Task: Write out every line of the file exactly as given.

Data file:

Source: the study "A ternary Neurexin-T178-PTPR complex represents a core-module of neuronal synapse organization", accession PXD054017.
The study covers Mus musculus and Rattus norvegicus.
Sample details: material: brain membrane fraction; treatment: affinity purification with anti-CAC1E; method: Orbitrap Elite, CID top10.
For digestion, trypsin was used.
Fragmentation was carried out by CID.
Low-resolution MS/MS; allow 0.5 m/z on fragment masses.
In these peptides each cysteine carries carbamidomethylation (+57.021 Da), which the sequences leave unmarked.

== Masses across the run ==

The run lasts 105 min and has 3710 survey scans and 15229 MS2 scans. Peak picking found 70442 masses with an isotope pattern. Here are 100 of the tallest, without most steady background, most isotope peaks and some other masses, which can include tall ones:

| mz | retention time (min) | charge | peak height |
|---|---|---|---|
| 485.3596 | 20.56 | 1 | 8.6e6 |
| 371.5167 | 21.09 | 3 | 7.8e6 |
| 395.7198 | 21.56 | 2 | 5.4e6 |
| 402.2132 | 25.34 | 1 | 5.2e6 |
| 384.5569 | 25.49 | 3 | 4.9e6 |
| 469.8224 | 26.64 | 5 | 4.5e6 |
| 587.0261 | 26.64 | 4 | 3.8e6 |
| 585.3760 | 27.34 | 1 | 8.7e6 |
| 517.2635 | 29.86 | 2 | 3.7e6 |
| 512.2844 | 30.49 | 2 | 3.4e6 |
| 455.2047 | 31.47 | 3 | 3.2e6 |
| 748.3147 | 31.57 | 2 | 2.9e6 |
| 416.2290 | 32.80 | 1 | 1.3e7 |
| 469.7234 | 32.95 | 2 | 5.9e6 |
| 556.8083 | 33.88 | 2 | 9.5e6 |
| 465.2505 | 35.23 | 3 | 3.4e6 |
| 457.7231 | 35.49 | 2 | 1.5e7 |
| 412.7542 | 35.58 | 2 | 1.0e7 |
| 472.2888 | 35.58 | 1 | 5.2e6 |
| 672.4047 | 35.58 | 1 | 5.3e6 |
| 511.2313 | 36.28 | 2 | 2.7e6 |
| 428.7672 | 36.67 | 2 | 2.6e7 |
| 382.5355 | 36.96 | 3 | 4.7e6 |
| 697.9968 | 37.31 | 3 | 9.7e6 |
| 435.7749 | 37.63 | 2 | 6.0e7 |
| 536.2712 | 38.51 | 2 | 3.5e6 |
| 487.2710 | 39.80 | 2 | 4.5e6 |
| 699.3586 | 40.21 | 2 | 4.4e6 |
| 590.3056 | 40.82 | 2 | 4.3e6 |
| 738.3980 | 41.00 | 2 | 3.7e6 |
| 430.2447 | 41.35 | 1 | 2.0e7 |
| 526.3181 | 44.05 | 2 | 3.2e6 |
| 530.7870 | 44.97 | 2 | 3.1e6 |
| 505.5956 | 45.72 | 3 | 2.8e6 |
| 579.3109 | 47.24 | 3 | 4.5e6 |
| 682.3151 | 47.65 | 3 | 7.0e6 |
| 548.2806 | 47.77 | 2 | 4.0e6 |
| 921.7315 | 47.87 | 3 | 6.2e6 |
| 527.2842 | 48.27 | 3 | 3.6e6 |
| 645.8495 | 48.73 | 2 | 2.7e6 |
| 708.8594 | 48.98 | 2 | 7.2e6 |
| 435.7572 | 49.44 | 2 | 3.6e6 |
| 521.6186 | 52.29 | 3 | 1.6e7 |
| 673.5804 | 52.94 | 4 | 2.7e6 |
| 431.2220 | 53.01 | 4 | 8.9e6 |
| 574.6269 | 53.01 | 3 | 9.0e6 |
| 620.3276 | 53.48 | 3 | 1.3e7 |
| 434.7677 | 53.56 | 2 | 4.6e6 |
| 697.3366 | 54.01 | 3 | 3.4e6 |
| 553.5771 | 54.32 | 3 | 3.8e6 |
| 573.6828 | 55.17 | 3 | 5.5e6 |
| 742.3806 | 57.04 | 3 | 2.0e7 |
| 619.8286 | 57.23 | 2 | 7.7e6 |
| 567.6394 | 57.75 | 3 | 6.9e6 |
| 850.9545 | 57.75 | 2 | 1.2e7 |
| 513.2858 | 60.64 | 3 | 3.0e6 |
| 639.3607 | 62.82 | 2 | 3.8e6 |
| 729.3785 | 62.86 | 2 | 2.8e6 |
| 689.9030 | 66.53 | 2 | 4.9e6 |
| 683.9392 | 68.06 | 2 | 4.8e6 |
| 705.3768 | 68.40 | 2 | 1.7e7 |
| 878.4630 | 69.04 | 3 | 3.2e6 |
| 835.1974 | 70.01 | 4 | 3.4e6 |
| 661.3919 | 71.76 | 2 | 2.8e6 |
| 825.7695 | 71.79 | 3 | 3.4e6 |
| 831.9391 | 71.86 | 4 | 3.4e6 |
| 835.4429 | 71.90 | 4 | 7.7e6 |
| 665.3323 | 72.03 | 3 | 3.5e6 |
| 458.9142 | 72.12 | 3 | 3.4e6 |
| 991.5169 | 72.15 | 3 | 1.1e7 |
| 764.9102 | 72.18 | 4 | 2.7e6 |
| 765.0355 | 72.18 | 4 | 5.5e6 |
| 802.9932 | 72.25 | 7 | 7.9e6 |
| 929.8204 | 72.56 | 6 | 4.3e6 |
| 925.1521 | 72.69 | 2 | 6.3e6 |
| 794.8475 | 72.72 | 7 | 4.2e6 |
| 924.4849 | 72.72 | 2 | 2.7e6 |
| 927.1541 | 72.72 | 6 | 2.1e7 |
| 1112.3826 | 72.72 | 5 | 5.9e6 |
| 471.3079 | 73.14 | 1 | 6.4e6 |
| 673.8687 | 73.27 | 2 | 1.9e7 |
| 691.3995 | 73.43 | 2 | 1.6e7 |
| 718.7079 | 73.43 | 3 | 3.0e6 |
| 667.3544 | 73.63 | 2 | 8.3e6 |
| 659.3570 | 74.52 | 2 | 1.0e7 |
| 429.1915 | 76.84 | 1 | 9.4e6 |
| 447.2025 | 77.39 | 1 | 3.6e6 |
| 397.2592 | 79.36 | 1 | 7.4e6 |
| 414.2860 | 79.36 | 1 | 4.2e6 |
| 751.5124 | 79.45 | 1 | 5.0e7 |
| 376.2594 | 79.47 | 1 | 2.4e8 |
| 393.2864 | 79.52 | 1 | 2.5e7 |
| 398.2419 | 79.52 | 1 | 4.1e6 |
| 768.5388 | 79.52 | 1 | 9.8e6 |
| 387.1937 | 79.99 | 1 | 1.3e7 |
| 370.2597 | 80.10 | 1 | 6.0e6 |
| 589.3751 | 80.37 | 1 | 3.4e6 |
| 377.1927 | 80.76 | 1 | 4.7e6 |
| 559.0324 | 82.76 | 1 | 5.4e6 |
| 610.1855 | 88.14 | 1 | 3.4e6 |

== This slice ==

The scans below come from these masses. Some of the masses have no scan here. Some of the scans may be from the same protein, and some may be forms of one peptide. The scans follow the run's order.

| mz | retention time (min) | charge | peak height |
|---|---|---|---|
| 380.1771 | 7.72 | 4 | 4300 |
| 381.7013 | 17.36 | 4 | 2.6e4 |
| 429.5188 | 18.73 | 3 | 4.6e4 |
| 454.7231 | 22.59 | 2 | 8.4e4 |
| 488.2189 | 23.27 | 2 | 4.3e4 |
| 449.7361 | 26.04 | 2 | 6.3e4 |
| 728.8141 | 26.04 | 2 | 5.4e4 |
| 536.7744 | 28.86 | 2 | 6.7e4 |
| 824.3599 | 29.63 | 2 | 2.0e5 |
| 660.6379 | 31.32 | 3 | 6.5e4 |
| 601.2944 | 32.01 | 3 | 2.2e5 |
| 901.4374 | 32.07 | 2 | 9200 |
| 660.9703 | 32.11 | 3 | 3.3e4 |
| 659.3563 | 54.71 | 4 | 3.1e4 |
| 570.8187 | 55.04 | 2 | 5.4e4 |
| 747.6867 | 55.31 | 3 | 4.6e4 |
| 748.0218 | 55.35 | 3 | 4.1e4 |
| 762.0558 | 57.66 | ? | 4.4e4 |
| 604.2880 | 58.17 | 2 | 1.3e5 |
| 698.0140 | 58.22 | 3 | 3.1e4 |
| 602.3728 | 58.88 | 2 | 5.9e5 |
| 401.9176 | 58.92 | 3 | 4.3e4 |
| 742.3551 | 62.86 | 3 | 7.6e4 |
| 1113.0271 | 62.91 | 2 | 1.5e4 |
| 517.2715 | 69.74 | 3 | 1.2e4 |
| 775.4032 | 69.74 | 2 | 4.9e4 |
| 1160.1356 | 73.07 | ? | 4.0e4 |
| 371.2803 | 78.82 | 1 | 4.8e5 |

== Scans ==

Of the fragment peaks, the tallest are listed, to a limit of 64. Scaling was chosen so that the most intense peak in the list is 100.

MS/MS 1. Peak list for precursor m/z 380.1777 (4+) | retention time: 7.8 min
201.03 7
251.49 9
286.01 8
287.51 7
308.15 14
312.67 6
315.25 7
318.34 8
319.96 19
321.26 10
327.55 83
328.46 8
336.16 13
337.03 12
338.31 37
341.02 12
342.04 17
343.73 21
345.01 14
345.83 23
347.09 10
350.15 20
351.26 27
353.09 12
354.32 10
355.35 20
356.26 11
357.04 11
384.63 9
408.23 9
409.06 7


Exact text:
Source: the study "A ternary Neurexin-T178-PTPR complex represents a core-module of neuronal synapse organization", accession PXD054017.
The study covers Mus musculus and Rattus norvegicus.
Sample details: material: brain membrane fraction; treatment: affinity purification with anti-CAC1E; method: Orbitrap Elite, CID top10.
For digestion, trypsin was used.
Fragmentation was carried out by CID.
Low-resolution MS/MS; allow 0.5 m/z on fragment masses.
In these peptides each cysteine carries carbamidomethylation (+57.021 Da), which the sequences leave unmarked.

== Masses across the run ==

The run lasts 105 min and has 3710 survey scans and 15229 MS2 scans. Peak picking found 70442 masses with an isotope pattern. Here are 100 of the tallest, without most steady background, most isotope peaks and some other masses, which can include tall ones:

| mz | retention time (min) | charge | peak height |
|---|---|---|---|
| 485.3596 | 20.56 | 1 | 8.6e6 |
| 371.5167 | 21.09 | 3 | 7.8e6 |
| 395.7198 | 21.56 | 2 | 5.4e6 |
| 402.2132 | 25.34 | 1 | 5.2e6 |
| 384.5569 | 25.49 | 3 | 4.9e6 |
| 469.8224 | 26.64 | 5 | 4.5e6 |
| 587.0261 | 26.64 | 4 | 3.8e6 |
| 585.3760 | 27.34 | 1 | 8.7e6 |
| 517.2635 | 29.86 | 2 | 3.7e6 |
| 512.2844 | 30.49 | 2 | 3.4e6 |
| 455.2047 | 31.47 | 3 | 3.2e6 |
| 748.3147 | 31.57 | 2 | 2.9e6 |
| 416.2290 | 32.80 | 1 | 1.3e7 |
| 469.7234 | 32.95 | 2 | 5.9e6 |
| 556.8083 | 33.88 | 2 | 9.5e6 |
| 465.2505 | 35.23 | 3 | 3.4e6 |
| 457.7231 | 35.49 | 2 | 1.5e7 |
| 412.7542 | 35.58 | 2 | 1.0e7 |
| 472.2888 | 35.58 | 1 | 5.2e6 |
| 672.4047 | 35.58 | 1 | 5.3e6 |
| 511.2313 | 36.28 | 2 | 2.7e6 |
| 428.7672 | 36.67 | 2 | 2.6e7 |
| 382.5355 | 36.96 | 3 | 4.7e6 |
| 697.9968 | 37.31 | 3 | 9.7e6 |
| 435.7749 | 37.63 | 2 | 6.0e7 |
| 536.2712 | 38.51 | 2 | 3.5e6 |
| 487.2710 | 39.80 | 2 | 4.5e6 |
| 699.3586 | 40.21 | 2 | 4.4e6 |
| 590.3056 | 40.82 | 2 | 4.3e6 |
| 738.3980 | 41.00 | 2 | 3.7e6 |
| 430.2447 | 41.35 | 1 | 2.0e7 |
| 526.3181 | 44.05 | 2 | 3.2e6 |
| 530.7870 | 44.97 | 2 | 3.1e6 |
| 505.5956 | 45.72 | 3 | 2.8e6 |
| 579.3109 | 47.24 | 3 | 4.5e6 |
| 682.3151 | 47.65 | 3 | 7.0e6 |
| 548.2806 | 47.77 | 2 | 4.0e6 |
| 921.7315 | 47.87 | 3 | 6.2e6 |
| 527.2842 | 48.27 | 3 | 3.6e6 |
| 645.8495 | 48.73 | 2 | 2.7e6 |
| 708.8594 | 48.98 | 2 | 7.2e6 |
| 435.7572 | 49.44 | 2 | 3.6e6 |
| 521.6186 | 52.29 | 3 | 1.6e7 |
| 673.5804 | 52.94 | 4 | 2.7e6 |
| 431.2220 | 53.01 | 4 | 8.9e6 |
| 574.6269 | 53.01 | 3 | 9.0e6 |
| 620.3276 | 53.48 | 3 | 1.3e7 |
| 434.7677 | 53.56 | 2 | 4.6e6 |
| 697.3366 | 54.01 | 3 | 3.4e6 |
| 553.5771 | 54.32 | 3 | 3.8e6 |
| 573.6828 | 55.17 | 3 | 5.5e6 |
| 742.3806 | 57.04 | 3 | 2.0e7 |
| 619.8286 | 57.23 | 2 | 7.7e6 |
| 567.6394 | 57.75 | 3 | 6.9e6 |
| 850.9545 | 57.75 | 2 | 1.2e7 |
| 513.2858 | 60.64 | 3 | 3.0e6 |
| 639.3607 | 62.82 | 2 | 3.8e6 |
| 729.3785 | 62.86 | 2 | 2.8e6 |
| 689.9030 | 66.53 | 2 | 4.9e6 |
| 683.9392 | 68.06 | 2 | 4.8e6 |
| 705.3768 | 68.40 | 2 | 1.7e7 |
| 878.4630 | 69.04 | 3 | 3.2e6 |
| 835.1974 | 70.01 | 4 | 3.4e6 |
| 661.3919 | 71.76 | 2 | 2.8e6 |
| 825.7695 | 71.79 | 3 | 3.4e6 |
| 831.9391 | 71.86 | 4 | 3.4e6 |
| 835.4429 | 71.90 | 4 | 7.7e6 |
| 665.3323 | 72.03 | 3 | 3.5e6 |
| 458.9142 | 72.12 | 3 | 3.4e6 |
| 991.5169 | 72.15 | 3 | 1.1e7 |
| 764.9102 | 72.18 | 4 | 2.7e6 |
| 765.0355 | 72.18 | 4 | 5.5e6 |
| 802.9932 | 72.25 | 7 | 7.9e6 |
| 929.8204 | 72.56 | 6 | 4.3e6 |
| 925.1521 | 72.69 | 2 | 6.3e6 |
| 794.8475 | 72.72 | 7 | 4.2e6 |
| 924.4849 | 72.72 | 2 | 2.7e6 |
| 927.1541 | 72.72 | 6 | 2.1e7 |
| 1112.3826 | 72.72 | 5 | 5.9e6 |
| 471.3079 | 73.14 | 1 | 6.4e6 |
| 673.8687 | 73.27 | 2 | 1.9e7 |
| 691.3995 | 73.43 | 2 | 1.6e7 |
| 718.7079 | 73.43 | 3 | 3.0e6 |
| 667.3544 | 73.63 | 2 | 8.3e6 |
| 659.3570 | 74.52 | 2 | 1.0e7 |
| 429.1915 | 76.84 | 1 | 9.4e6 |
| 447.2025 | 77.39 | 1 | 3.6e6 |
| 397.2592 | 79.36 | 1 | 7.4e6 |
| 414.2860 | 79.36 | 1 | 4.2e6 |
| 751.5124 | 79.45 | 1 | 5.0e7 |
| 376.2594 | 79.47 | 1 | 2.4e8 |
| 393.2864 | 79.52 | 1 | 2.5e7 |
| 398.2419 | 79.52 | 1 | 4.1e6 |
| 768.5388 | 79.52 | 1 | 9.8e6 |
| 387.1937 | 79.99 | 1 | 1.3e7 |
| 370.2597 | 80.10 | 1 | 6.0e6 |
| 589.3751 | 80.37 | 1 | 3.4e6 |
| 377.1927 | 80.76 | 1 | 4.7e6 |
| 559.0324 | 82.76 | 1 | 5.4e6 |
| 610.1855 | 88.14 | 1 | 3.4e6 |

== This slice ==

The scans below come from these masses. Some of the masses have no scan here. Some of the scans may be from the same protein, and some may be forms of one peptide. The scans follow the run's order.

| mz | retention time (min) | charge | peak height |
|---|---|---|---|
| 380.1771 | 7.72 | 4 | 4300 |
| 381.7013 | 17.36 | 4 | 2.6e4 |
| 429.5188 | 18.73 | 3 | 4.6e4 |
| 454.7231 | 22.59 | 2 | 8.4e4 |
| 488.2189 | 23.27 | 2 | 4.3e4 |
| 449.7361 | 26.04 | 2 | 6.3e4 |
| 728.8141 | 26.04 | 2 | 5.4e4 |
| 536.7744 | 28.86 | 2 | 6.7e4 |
| 824.3599 | 29.63 | 2 | 2.0e5 |
| 660.6379 | 31.32 | 3 | 6.5e4 |
| 601.2944 | 32.01 | 3 | 2.2e5 |
| 901.4374 | 32.07 | 2 | 9200 |
| 660.9703 | 32.11 | 3 | 3.3e4 |
| 659.3563 | 54.71 | 4 | 3.1e4 |
| 570.8187 | 55.04 | 2 | 5.4e4 |
| 747.6867 | 55.31 | 3 | 4.6e4 |
| 748.0218 | 55.35 | 3 | 4.1e4 |
| 762.0558 | 57.66 | ? | 4.4e4 |
| 604.2880 | 58.17 | 2 | 1.3e5 |
| 698.0140 | 58.22 | 3 | 3.1e4 |
| 602.3728 | 58.88 | 2 | 5.9e5 |
| 401.9176 | 58.92 | 3 | 4.3e4 |
| 742.3551 | 62.86 | 3 | 7.6e4 |
| 1113.0271 | 62.91 | 2 | 1.5e4 |
| 517.2715 | 69.74 | 3 | 1.2e4 |
| 775.4032 | 69.74 | 2 | 4.9e4 |
| 1160.1356 | 73.07 | ? | 4.0e4 |
| 371.2803 | 78.82 | 1 | 4.8e5 |

== Scans ==

Of the fragment peaks, the tallest are listed, to a limit of 64. Scaling was chosen so that the most intense peak in the list is 100.

MS/MS 1. Peak list for precursor m/z 380.1777 (4+) | retention time: 7.8 min
201.03 7
251.49 9
286.01 8
287.51 7
308.15 14
312.67 6
315.25 7
318.34 8
319.96 19
321.26 10
327.55 83
328.46 8
336.16 13
337.03 12
338.31 37
341.02 12
342.04 17
343.73 21
345.01 14
345.83 23
347.09 10
350.15 20
351.26 27
353.09 12
354.32 10
355.35 20
356.26 11
357.04 11
384.63 9
408.23 9
409.06 7